Volkan Aslan, En İyi Dileklerimle (Best Wishes), 2019, two-channel video projection, color, sound, 7 minutes 55 seconds.

Volkan Aslan, En İyi Dileklerimle (Best Wishes), 2019, two-channel video projection, color, sound, 7 minutes 55 seconds.

Volkan Aslan

In March 2018, Volkan Aslan—an artist known for his tongue-in-cheek ready-made sculptures and thoughtful essay films on city life—began a correspondence with Elif Kamışlı, the Istanbul Biennial’s exhibition manager, to share experiences and ponder Turkey’s oppressive state of affairs. The two pen pals, both in their mid-thirties, had witnessed art patrons and colleagues imprisoned or exiled during the traumatizing purge that followed the attempted coup in 2016. The letters show the writers feeling drowned in Istanbul and articulate a shared sense of being left behind. The correspondence became the basis for a book, published in 2020 under the title En İyi Dileklerimle (Best Wishes), which also included the script and storyboard for Aslan’s 2019 video of the same name. In the nearly eight-minute two-channel video, the centerpiece of “Stay Safe,” Aslan’s most recent exhibition, a young woman strolls around central Istanbul while addressing in voice-over an unspecified correspondent. She expresses her frustration at street abuse and catcalling, the cancellation of LGBTQI+ pride marches, and a daytime raid by a SWAT team that she witnessed (the subject of the raid remains unclear). “A lot of people I really liked either left the city or they are thinking of leaving,” the woman muses. Intercut with her ruminations is footage of two ceramic figurines, a pair of tigers and a deer, being carried along Istanbul streets. The film captures the angst-filled silence of a city besieged and oppressed. From riot cops to groups of men shooting air guns at colorful balloons by the Bosporus, a depressive mood defines the imagery, which culminates in a scene filled with tear gas and security police who stop the traveler in her tracks.

Ölüye ağlayamayan insanların huzursuzluğu içindeyim (I Am troubled like the People Who Cannot Weep for the Dead), 2018–21, a cycle of three videos placed on different floors, observes three mourning individuals washing roses under tap water. The fifteen-second clips loop seamlessly, imbuing the works with the feeling of a meditative ritual for the unspecified losses the washers hope to process. No political context is offered. The roses are differently colored, and the hands of the mourners are of ambiguous gender, inviting viewers to imagine and interpret. Shot and shown on monitors in a vertical format, these tombstone-shaped videos raise questions about responsibility, agency, and reparations in a country that refuses to acknowledge the catastrophes that punctuate its history, including the Armenian Genocide of 1915.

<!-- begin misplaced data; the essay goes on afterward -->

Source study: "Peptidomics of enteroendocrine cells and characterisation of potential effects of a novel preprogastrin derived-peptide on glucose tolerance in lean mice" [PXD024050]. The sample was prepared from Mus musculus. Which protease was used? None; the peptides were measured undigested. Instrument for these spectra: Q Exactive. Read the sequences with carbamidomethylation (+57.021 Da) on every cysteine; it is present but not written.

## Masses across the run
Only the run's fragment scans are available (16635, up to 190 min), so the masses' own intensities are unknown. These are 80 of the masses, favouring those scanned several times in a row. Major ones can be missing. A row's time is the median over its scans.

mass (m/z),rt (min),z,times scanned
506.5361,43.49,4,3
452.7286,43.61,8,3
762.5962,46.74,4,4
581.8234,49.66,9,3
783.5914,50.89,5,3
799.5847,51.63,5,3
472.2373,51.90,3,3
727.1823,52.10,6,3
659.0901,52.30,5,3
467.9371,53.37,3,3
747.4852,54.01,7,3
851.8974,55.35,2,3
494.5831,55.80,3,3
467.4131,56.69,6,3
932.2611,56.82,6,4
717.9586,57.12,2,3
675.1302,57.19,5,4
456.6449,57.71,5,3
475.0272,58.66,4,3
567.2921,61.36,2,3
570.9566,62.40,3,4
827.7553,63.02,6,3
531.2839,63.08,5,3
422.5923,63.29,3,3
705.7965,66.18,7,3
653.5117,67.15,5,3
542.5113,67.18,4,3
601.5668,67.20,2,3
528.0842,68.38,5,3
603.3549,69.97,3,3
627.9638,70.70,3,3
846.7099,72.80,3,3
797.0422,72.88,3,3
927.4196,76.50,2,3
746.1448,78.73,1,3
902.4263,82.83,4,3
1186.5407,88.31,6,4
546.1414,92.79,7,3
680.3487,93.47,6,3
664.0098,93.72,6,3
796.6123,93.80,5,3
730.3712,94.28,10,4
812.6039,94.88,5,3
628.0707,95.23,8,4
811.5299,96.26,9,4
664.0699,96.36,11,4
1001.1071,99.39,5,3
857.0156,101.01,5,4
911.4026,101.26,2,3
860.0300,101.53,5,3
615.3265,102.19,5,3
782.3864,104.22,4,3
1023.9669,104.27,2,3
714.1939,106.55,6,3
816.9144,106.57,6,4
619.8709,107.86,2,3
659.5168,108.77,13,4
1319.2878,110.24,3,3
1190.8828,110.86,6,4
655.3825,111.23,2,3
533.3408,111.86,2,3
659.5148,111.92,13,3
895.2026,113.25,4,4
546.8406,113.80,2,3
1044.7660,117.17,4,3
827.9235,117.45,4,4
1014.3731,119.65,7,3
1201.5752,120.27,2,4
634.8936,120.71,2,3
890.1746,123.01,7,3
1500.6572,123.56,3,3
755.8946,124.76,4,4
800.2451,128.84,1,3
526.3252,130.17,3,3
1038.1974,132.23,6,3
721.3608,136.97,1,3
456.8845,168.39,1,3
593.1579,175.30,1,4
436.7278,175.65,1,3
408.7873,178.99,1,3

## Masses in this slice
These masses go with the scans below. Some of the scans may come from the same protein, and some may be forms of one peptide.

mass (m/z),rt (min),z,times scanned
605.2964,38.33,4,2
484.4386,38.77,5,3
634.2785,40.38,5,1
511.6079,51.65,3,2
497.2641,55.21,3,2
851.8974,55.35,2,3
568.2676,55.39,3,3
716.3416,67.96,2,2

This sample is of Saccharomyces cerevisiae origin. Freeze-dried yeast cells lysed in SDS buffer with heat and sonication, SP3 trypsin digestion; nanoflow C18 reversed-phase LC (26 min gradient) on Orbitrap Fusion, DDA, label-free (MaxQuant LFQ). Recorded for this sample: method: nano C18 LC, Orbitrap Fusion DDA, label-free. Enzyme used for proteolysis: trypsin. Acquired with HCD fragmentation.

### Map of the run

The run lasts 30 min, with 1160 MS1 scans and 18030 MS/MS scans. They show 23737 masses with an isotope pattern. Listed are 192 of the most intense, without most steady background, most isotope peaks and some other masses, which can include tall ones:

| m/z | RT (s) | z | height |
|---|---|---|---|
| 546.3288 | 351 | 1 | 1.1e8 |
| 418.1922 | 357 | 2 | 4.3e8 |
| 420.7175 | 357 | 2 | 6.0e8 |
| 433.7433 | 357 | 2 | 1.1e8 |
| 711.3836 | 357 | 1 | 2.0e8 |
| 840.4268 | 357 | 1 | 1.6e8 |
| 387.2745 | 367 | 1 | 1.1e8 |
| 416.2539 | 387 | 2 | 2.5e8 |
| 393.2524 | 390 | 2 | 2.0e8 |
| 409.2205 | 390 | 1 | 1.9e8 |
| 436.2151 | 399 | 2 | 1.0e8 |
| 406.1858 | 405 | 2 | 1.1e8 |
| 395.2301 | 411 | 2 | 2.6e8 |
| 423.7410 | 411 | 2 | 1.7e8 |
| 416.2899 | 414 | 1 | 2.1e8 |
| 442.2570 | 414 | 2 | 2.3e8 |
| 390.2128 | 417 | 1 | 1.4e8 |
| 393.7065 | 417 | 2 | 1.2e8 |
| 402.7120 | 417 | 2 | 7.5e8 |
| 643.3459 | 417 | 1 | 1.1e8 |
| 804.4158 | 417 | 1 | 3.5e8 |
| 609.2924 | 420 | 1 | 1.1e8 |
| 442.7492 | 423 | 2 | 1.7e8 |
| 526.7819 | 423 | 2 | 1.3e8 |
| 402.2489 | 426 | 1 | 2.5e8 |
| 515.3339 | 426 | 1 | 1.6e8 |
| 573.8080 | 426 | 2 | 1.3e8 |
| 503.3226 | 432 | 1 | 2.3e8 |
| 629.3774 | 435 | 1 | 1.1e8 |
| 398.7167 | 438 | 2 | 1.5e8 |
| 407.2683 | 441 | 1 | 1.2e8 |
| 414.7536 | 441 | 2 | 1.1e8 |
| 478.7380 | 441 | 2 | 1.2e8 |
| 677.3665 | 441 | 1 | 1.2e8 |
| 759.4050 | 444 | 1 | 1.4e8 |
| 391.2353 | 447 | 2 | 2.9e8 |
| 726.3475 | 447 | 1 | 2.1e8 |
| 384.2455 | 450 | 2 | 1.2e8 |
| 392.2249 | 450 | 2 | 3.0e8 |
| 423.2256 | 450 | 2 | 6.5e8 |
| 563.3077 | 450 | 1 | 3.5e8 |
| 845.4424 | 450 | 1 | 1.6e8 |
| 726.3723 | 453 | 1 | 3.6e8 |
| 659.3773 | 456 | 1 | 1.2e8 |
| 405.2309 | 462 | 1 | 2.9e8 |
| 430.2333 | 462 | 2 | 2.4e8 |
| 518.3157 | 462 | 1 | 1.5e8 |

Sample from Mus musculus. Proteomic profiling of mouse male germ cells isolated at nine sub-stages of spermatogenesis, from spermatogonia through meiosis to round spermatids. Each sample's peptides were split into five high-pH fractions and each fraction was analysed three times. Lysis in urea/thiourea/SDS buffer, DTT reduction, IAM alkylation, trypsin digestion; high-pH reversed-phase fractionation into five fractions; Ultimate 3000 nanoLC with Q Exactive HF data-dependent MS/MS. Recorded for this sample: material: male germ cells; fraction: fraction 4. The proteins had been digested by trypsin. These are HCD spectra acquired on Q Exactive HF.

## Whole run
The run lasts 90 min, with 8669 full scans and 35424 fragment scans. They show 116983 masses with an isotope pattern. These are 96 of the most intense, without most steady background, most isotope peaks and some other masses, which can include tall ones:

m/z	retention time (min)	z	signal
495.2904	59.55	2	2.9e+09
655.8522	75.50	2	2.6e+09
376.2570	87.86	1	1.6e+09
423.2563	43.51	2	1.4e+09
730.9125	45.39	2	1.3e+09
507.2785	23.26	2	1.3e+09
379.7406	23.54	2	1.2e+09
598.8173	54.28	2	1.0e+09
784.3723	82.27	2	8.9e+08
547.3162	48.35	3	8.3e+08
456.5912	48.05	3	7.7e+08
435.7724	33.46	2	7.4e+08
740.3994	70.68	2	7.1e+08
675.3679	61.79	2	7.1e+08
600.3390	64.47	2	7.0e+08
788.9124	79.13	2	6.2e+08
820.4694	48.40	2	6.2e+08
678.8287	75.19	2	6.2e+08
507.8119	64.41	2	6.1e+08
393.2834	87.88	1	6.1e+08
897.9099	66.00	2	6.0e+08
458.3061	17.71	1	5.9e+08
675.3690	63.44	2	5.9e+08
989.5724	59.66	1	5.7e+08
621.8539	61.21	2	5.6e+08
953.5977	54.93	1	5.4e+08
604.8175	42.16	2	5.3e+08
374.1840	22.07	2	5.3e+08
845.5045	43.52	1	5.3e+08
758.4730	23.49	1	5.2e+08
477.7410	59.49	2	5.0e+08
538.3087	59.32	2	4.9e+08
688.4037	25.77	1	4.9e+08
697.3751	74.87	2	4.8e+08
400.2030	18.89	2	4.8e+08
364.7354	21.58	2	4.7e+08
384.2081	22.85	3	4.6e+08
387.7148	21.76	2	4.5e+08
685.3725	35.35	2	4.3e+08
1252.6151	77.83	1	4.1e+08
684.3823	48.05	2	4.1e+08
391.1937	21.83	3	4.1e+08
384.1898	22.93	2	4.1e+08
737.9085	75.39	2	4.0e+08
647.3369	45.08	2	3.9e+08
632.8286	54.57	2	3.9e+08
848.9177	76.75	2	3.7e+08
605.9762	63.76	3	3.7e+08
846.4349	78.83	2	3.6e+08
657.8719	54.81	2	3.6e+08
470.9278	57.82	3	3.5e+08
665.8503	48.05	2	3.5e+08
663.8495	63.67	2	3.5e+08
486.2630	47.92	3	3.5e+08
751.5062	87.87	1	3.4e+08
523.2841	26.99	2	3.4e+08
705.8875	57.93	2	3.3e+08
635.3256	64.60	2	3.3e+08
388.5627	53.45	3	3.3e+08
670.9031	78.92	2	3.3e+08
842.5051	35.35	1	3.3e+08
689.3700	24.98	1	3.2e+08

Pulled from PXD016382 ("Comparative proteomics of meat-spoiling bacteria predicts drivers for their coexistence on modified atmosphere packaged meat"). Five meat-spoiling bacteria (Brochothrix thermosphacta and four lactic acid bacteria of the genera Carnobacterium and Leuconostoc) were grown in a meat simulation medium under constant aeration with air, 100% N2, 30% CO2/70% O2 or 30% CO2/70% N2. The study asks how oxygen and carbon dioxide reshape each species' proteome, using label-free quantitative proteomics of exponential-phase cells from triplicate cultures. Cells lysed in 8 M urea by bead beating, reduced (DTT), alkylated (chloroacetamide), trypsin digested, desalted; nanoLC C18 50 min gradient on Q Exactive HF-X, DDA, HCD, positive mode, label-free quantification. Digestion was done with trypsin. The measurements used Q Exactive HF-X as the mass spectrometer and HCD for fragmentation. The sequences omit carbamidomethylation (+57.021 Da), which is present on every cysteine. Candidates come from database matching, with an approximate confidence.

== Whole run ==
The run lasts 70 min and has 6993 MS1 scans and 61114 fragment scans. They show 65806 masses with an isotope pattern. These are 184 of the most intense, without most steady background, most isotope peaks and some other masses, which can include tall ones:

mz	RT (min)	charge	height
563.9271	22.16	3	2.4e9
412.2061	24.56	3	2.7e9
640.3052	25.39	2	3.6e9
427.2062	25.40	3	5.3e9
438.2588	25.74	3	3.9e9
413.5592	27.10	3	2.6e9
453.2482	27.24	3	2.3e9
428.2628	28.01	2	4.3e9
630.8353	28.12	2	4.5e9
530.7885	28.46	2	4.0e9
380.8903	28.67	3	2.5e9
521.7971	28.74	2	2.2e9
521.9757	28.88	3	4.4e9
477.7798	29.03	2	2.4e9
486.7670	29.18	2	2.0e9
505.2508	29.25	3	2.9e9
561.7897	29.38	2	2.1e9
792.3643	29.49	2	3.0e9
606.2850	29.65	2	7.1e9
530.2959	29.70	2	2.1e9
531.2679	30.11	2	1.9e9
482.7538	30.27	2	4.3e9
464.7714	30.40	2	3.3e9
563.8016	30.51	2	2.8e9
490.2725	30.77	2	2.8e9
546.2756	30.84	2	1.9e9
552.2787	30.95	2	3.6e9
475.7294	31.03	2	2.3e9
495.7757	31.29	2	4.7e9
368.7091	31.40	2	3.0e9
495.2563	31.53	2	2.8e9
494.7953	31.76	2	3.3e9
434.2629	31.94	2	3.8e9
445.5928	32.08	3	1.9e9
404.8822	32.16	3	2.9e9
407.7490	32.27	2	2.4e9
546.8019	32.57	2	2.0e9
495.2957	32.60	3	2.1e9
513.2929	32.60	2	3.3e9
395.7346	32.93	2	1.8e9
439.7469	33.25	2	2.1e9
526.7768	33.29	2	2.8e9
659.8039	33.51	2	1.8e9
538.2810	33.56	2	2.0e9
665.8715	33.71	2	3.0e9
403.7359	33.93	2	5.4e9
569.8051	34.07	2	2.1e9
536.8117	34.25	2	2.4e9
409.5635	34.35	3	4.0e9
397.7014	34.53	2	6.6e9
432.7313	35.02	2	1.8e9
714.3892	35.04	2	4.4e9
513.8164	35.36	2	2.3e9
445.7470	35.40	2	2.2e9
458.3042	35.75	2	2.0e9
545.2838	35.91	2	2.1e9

A different facet of water, its healing power, was at the heart of Su (Water), 2021, an architectural intervention for which Aslan affixed a blue-tinted plastic film to SALT Galata’s roof window. Bathing the building’s atrium in blue light, which seeped all the way down to the book-lined entrance floor, tweaking SALT’s color scale through a simple gesture, the work suggested an alternative way of seeing. Accompanying this intervention was Manzara (Scenery), 2021, a cardboard mock-up of a wave. That piece derives from the series “Concern,” 2005–19, based on 490 found felt figures that tell the story of the New Testament. After scanning and digitizing these forms, which were originally used in Jamaican Sunday schools, Aslan printed them on paper in bunches of one hundred. He then cut out these hundreds of prints during the 2020 lockdown, the act functioning as a healing form of meditation. The clumsily cut out and dramatically enlarged wave carries echoes of Hokusai’s famous woodblock print, signaling radical change while inducing a feeling of breathlessness—an imperfect and perplexing metonym of a playfully layered exhibition.